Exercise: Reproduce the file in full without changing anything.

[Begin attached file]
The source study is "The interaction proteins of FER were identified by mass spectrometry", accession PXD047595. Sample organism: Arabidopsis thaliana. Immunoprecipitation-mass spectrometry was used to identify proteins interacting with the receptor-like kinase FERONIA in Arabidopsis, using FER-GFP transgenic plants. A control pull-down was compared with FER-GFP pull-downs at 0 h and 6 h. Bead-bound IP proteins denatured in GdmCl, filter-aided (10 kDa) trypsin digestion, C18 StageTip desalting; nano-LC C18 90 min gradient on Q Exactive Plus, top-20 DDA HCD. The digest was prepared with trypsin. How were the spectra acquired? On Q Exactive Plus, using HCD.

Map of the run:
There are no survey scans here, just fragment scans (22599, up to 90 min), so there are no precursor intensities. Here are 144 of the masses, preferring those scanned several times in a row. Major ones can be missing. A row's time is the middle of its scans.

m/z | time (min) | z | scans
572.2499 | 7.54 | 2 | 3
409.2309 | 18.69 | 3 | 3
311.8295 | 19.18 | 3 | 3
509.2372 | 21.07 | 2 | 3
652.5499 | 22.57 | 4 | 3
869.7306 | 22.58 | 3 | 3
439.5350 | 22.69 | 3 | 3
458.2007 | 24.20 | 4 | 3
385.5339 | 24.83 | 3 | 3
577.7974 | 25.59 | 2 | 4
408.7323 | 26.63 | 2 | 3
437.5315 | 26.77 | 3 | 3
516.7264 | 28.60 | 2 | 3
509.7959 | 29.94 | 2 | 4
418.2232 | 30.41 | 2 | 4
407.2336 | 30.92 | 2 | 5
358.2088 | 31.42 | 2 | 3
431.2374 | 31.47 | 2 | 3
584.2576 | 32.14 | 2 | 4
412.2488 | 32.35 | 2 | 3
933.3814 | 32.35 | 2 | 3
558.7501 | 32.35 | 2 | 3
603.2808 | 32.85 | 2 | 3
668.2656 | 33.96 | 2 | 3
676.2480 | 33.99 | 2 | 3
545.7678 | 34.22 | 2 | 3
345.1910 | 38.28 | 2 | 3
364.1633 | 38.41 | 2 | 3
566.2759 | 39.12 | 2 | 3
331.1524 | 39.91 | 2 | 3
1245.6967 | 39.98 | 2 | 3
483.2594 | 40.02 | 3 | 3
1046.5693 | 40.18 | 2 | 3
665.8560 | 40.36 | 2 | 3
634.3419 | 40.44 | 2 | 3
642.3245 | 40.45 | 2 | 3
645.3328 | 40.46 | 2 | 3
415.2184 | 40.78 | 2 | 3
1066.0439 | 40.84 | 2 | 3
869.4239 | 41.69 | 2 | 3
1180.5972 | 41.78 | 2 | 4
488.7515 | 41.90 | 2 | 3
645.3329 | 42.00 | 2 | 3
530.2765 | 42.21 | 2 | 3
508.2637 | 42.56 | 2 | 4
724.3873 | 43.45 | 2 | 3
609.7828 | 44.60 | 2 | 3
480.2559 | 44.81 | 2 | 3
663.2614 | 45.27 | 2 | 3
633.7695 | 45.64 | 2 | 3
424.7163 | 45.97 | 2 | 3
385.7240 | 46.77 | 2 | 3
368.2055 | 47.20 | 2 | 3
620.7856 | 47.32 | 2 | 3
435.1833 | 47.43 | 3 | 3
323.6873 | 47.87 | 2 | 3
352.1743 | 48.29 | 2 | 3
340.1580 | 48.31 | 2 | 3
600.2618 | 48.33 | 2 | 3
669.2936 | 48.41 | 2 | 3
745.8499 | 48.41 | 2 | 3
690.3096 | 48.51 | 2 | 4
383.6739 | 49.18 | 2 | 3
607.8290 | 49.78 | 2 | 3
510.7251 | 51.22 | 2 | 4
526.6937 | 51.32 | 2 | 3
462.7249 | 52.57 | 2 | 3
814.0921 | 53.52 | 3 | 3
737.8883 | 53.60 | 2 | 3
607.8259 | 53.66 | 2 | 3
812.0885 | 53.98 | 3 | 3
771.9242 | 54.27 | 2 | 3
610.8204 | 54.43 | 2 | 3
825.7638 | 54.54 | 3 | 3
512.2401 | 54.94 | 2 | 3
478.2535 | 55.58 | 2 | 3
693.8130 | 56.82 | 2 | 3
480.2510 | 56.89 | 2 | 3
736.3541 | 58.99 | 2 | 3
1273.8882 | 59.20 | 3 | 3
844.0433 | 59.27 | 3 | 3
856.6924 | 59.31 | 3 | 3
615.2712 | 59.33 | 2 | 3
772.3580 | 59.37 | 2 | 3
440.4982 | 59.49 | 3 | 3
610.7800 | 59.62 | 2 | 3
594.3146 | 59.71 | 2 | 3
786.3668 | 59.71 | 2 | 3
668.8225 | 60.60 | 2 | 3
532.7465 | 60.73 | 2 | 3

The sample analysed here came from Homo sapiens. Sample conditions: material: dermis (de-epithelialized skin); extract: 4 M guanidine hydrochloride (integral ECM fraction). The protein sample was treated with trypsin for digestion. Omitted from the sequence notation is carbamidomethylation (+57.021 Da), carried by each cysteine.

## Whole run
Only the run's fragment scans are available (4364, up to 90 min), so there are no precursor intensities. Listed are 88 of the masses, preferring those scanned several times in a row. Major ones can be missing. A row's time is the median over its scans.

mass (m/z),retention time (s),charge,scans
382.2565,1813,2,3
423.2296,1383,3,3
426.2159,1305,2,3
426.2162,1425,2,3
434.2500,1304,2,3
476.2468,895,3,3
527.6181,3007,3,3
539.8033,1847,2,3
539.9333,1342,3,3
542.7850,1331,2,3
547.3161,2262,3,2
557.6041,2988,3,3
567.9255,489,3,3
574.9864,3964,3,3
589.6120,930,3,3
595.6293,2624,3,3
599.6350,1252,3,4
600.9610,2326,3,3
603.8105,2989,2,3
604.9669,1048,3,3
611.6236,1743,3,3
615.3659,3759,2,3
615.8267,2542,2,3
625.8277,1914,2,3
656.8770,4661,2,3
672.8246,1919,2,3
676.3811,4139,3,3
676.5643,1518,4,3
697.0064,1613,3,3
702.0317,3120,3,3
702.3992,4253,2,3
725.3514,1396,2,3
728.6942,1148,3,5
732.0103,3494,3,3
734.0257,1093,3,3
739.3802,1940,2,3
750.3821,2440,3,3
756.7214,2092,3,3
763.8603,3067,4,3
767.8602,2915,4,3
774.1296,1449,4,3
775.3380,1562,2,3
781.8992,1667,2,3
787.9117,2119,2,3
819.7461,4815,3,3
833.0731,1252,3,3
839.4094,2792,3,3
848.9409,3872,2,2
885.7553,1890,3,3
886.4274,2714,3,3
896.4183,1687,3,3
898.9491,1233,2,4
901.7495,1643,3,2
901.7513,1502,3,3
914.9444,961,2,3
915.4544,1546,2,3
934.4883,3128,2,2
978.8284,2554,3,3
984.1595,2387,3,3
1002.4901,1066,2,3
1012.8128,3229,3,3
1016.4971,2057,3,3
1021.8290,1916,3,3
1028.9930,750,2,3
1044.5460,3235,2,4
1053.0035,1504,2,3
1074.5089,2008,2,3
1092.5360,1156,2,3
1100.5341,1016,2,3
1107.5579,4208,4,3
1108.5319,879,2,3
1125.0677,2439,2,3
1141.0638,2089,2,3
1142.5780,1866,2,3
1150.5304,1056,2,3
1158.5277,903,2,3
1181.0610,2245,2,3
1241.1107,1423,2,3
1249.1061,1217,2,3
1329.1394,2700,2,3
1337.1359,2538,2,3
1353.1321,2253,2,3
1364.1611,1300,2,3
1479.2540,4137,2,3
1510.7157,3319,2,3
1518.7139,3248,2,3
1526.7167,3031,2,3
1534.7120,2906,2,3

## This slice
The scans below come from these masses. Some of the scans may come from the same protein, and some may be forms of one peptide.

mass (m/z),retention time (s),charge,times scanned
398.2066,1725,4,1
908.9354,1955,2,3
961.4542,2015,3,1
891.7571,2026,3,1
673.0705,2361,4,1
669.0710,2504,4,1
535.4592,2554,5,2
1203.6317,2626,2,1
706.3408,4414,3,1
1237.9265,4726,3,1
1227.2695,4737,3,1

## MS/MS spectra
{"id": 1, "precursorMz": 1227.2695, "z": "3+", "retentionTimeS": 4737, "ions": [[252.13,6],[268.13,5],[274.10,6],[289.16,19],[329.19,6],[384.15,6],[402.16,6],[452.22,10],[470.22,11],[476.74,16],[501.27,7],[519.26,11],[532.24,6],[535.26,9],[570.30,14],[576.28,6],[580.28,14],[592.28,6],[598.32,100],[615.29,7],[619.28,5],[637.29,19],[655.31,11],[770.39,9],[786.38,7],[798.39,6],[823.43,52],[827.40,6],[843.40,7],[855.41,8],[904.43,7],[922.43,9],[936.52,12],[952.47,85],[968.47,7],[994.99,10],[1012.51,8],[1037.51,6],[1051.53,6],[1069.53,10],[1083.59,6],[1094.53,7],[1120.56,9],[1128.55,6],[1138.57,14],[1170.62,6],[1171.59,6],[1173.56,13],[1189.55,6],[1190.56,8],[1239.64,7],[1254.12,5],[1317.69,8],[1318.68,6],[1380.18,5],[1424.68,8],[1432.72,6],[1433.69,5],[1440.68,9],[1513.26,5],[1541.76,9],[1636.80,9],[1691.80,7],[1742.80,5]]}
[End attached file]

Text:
The source study is "The interaction proteins of FER were identified by mass spectrometry", accession PXD047595. Sample organism: Arabidopsis thaliana. Immunoprecipitation-mass spectrometry was used to identify proteins interacting with the receptor-like kinase FERONIA in Arabidopsis, using FER-GFP transgenic plants. A control pull-down was compared with FER-GFP pull-downs at 0 h and 6 h. Bead-bound IP proteins denatured in GdmCl, filter-aided (10 kDa) trypsin digestion, C18 StageTip desalting; nano-LC C18 90 min gradient on Q Exactive Plus, top-20 DDA HCD. The digest was prepared with trypsin. How were the spectra acquired? On Q Exactive Plus, using HCD.

Map of the run:
There are no survey scans here, just fragment scans (22599, up to 90 min), so there are no precursor intensities. Here are 144 of the masses, preferring those scanned several times in a row. Major ones can be missing. A row's time is the middle of its scans.

m/z | time (min) | z | scans
572.2499 | 7.54 | 2 | 3
409.2309 | 18.69 | 3 | 3
311.8295 | 19.18 | 3 | 3
509.2372 | 21.07 | 2 | 3
652.5499 | 22.57 | 4 | 3
869.7306 | 22.58 | 3 | 3
439.5350 | 22.69 | 3 | 3
458.2007 | 24.20 | 4 | 3
385.5339 | 24.83 | 3 | 3
577.7974 | 25.59 | 2 | 4
408.7323 | 26.63 | 2 | 3
437.5315 | 26.77 | 3 | 3
516.7264 | 28.60 | 2 | 3
509.7959 | 29.94 | 2 | 4
418.2232 | 30.41 | 2 | 4
407.2336 | 30.92 | 2 | 5
358.2088 | 31.42 | 2 | 3
431.2374 | 31.47 | 2 | 3
584.2576 | 32.14 | 2 | 4
412.2488 | 32.35 | 2 | 3
933.3814 | 32.35 | 2 | 3
558.7501 | 32.35 | 2 | 3
603.2808 | 32.85 | 2 | 3
668.2656 | 33.96 | 2 | 3
676.2480 | 33.99 | 2 | 3
545.7678 | 34.22 | 2 | 3
345.1910 | 38.28 | 2 | 3
364.1633 | 38.41 | 2 | 3
566.2759 | 39.12 | 2 | 3
331.1524 | 39.91 | 2 | 3
1245.6967 | 39.98 | 2 | 3
483.2594 | 40.02 | 3 | 3
1046.5693 | 40.18 | 2 | 3
665.8560 | 40.36 | 2 | 3
634.3419 | 40.44 | 2 | 3
642.3245 | 40.45 | 2 | 3
645.3328 | 40.46 | 2 | 3
415.2184 | 40.78 | 2 | 3
1066.0439 | 40.84 | 2 | 3
869.4239 | 41.69 | 2 | 3
1180.5972 | 41.78 | 2 | 4
488.7515 | 41.90 | 2 | 3
645.3329 | 42.00 | 2 | 3
530.2765 | 42.21 | 2 | 3
508.2637 | 42.56 | 2 | 4
724.3873 | 43.45 | 2 | 3
609.7828 | 44.60 | 2 | 3
480.2559 | 44.81 | 2 | 3
663.2614 | 45.27 | 2 | 3
633.7695 | 45.64 | 2 | 3
424.7163 | 45.97 | 2 | 3
385.7240 | 46.77 | 2 | 3
368.2055 | 47.20 | 2 | 3
620.7856 | 47.32 | 2 | 3
435.1833 | 47.43 | 3 | 3
323.6873 | 47.87 | 2 | 3
352.1743 | 48.29 | 2 | 3
340.1580 | 48.31 | 2 | 3
600.2618 | 48.33 | 2 | 3
669.2936 | 48.41 | 2 | 3
745.8499 | 48.41 | 2 | 3
690.3096 | 48.51 | 2 | 4
383.6739 | 49.18 | 2 | 3
607.8290 | 49.78 | 2 | 3
510.7251 | 51.22 | 2 | 4
526.6937 | 51.32 | 2 | 3
462.7249 | 52.57 | 2 | 3
814.0921 | 53.52 | 3 | 3
737.8883 | 53.60 | 2 | 3
607.8259 | 53.66 | 2 | 3
812.0885 | 53.98 | 3 | 3
771.9242 | 54.27 | 2 | 3
610.8204 | 54.43 | 2 | 3
825.7638 | 54.54 | 3 | 3
512.2401 | 54.94 | 2 | 3
478.2535 | 55.58 | 2 | 3
693.8130 | 56.82 | 2 | 3
480.2510 | 56.89 | 2 | 3
736.3541 | 58.99 | 2 | 3
1273.8882 | 59.20 | 3 | 3
844.0433 | 59.27 | 3 | 3
856.6924 | 59.31 | 3 | 3
615.2712 | 59.33 | 2 | 3
772.3580 | 59.37 | 2 | 3
440.4982 | 59.49 | 3 | 3
610.7800 | 59.62 | 2 | 3
594.3146 | 59.71 | 2 | 3
786.3668 | 59.71 | 2 | 3
668.8225 | 60.60 | 2 | 3
532.7465 | 60.73 | 2 | 3

The sample analysed here came from Homo sapiens. Sample conditions: material: dermis (de-epithelialized skin); extract: 4 M guanidine hydrochloride (integral ECM fraction). The protein sample was treated with trypsin for digestion. Omitted from the sequence notation is carbamidomethylation (+57.021 Da), carried by each cysteine.

## Whole run
Only the run's fragment scans are available (4364, up to 90 min), so there are no precursor intensities. Listed are 88 of the masses, preferring those scanned several times in a row. Major ones can be missing. A row's time is the median over its scans.

mass (m/z),retention time (s),charge,scans
382.2565,1813,2,3
423.2296,1383,3,3
426.2159,1305,2,3
426.2162,1425,2,3
434.2500,1304,2,3
476.2468,895,3,3
527.6181,3007,3,3
539.8033,1847,2,3
539.9333,1342,3,3
542.7850,1331,2,3
547.3161,2262,3,2
557.6041,2988,3,3
567.9255,489,3,3
574.9864,3964,3,3
589.6120,930,3,3
595.6293,2624,3,3
599.6350,1252,3,4
600.9610,2326,3,3
603.8105,2989,2,3
604.9669,1048,3,3
611.6236,1743,3,3
615.3659,3759,2,3
615.8267,2542,2,3
625.8277,1914,2,3
656.8770,4661,2,3
672.8246,1919,2,3
676.3811,4139,3,3
676.5643,1518,4,3
697.0064,1613,3,3
702.0317,3120,3,3
702.3992,4253,2,3
725.3514,1396,2,3
728.6942,1148,3,5
732.0103,3494,3,3
734.0257,1093,3,3
739.3802,1940,2,3
750.3821,2440,3,3
756.7214,2092,3,3
763.8603,3067,4,3
767.8602,2915,4,3
774.1296,1449,4,3
775.3380,1562,2,3
781.8992,1667,2,3
787.9117,2119,2,3
819.7461,4815,3,3
833.0731,1252,3,3
839.4094,2792,3,3
848.9409,3872,2,2
885.7553,1890,3,3
886.4274,2714,3,3
896.4183,1687,3,3
898.9491,1233,2,4
901.7495,1643,3,2
901.7513,1502,3,3
914.9444,961,2,3
915.4544,1546,2,3
934.4883,3128,2,2
978.8284,2554,3,3
984.1595,2387,3,3
1002.4901,1066,2,3
1012.8128,3229,3,3
1016.4971,2057,3,3
1021.8290,1916,3,3
1028.9930,750,2,3
1044.5460,3235,2,4
1053.0035,1504,2,3
1074.5089,2008,2,3
1092.5360,1156,2,3
1100.5341,1016,2,3
1107.5579,4208,4,3
1108.5319,879,2,3
1125.0677,2439,2,3
1141.0638,2089,2,3
1142.5780,1866,2,3
1150.5304,1056,2,3
1158.5277,903,2,3
1181.0610,2245,2,3
1241.1107,1423,2,3
1249.1061,1217,2,3
1329.1394,2700,2,3
1337.1359,2538,2,3
1353.1321,2253,2,3
1364.1611,1300,2,3
1479.2540,4137,2,3
1510.7157,3319,2,3
1518.7139,3248,2,3
1526.7167,3031,2,3
1534.7120,2906,2,3

## This slice
The scans below come from these masses. Some of the scans may come from the same protein, and some may be forms of one peptide.

mass (m/z),retention time (s),charge,times scanned
398.2066,1725,4,1
908.9354,1955,2,3
961.4542,2015,3,1
891.7571,2026,3,1
673.0705,2361,4,1
669.0710,2504,4,1
535.4592,2554,5,2
1203.6317,2626,2,1
706.3408,4414,3,1
1237.9265,4726,3,1
1227.2695,4737,3,1

## MS/MS spectra
{"id": 1, "precursorMz": 1227.2695, "z": "3+", "retentionTimeS": 4737, "ions": [[252.13,6],[268.13,5],[274.10,6],[289.16,19],[329.19,6],[384.15,6],[402.16,6],[452.22,10],[470.22,11],[476.74,16],[501.27,7],[519.26,11],[532.24,6],[535.26,9],[570.30,14],[576.28,6],[580.28,14],[592.28,6],[598.32,100],[615.29,7],[619.28,5],[637.29,19],[655.31,11],[770.39,9],[786.38,7],[798.39,6],[823.43,52],[827.40,6],[843.40,7],[855.41,8],[904.43,7],[922.43,9],[936.52,12],[952.47,85],[968.47,7],[994.99,10],[1012.51,8],[1037.51,6],[1051.53,6],[1069.53,10],[1083.59,6],[1094.53,7],[1120.56,9],[1128.55,6],[1138.57,14],[1170.62,6],[1171.59,6],[1173.56,13],[1189.55,6],[1190.56,8],[1239.64,7],[1254.12,5],[1317.69,8],[1318.68,6],[1380.18,5],[1424.68,8],[1432.72,6],[1433.69,5],[1440.68,9],[1513.26,5],[1541.76,9],[1636.80,9],[1691.80,7],[1742.80,5]]}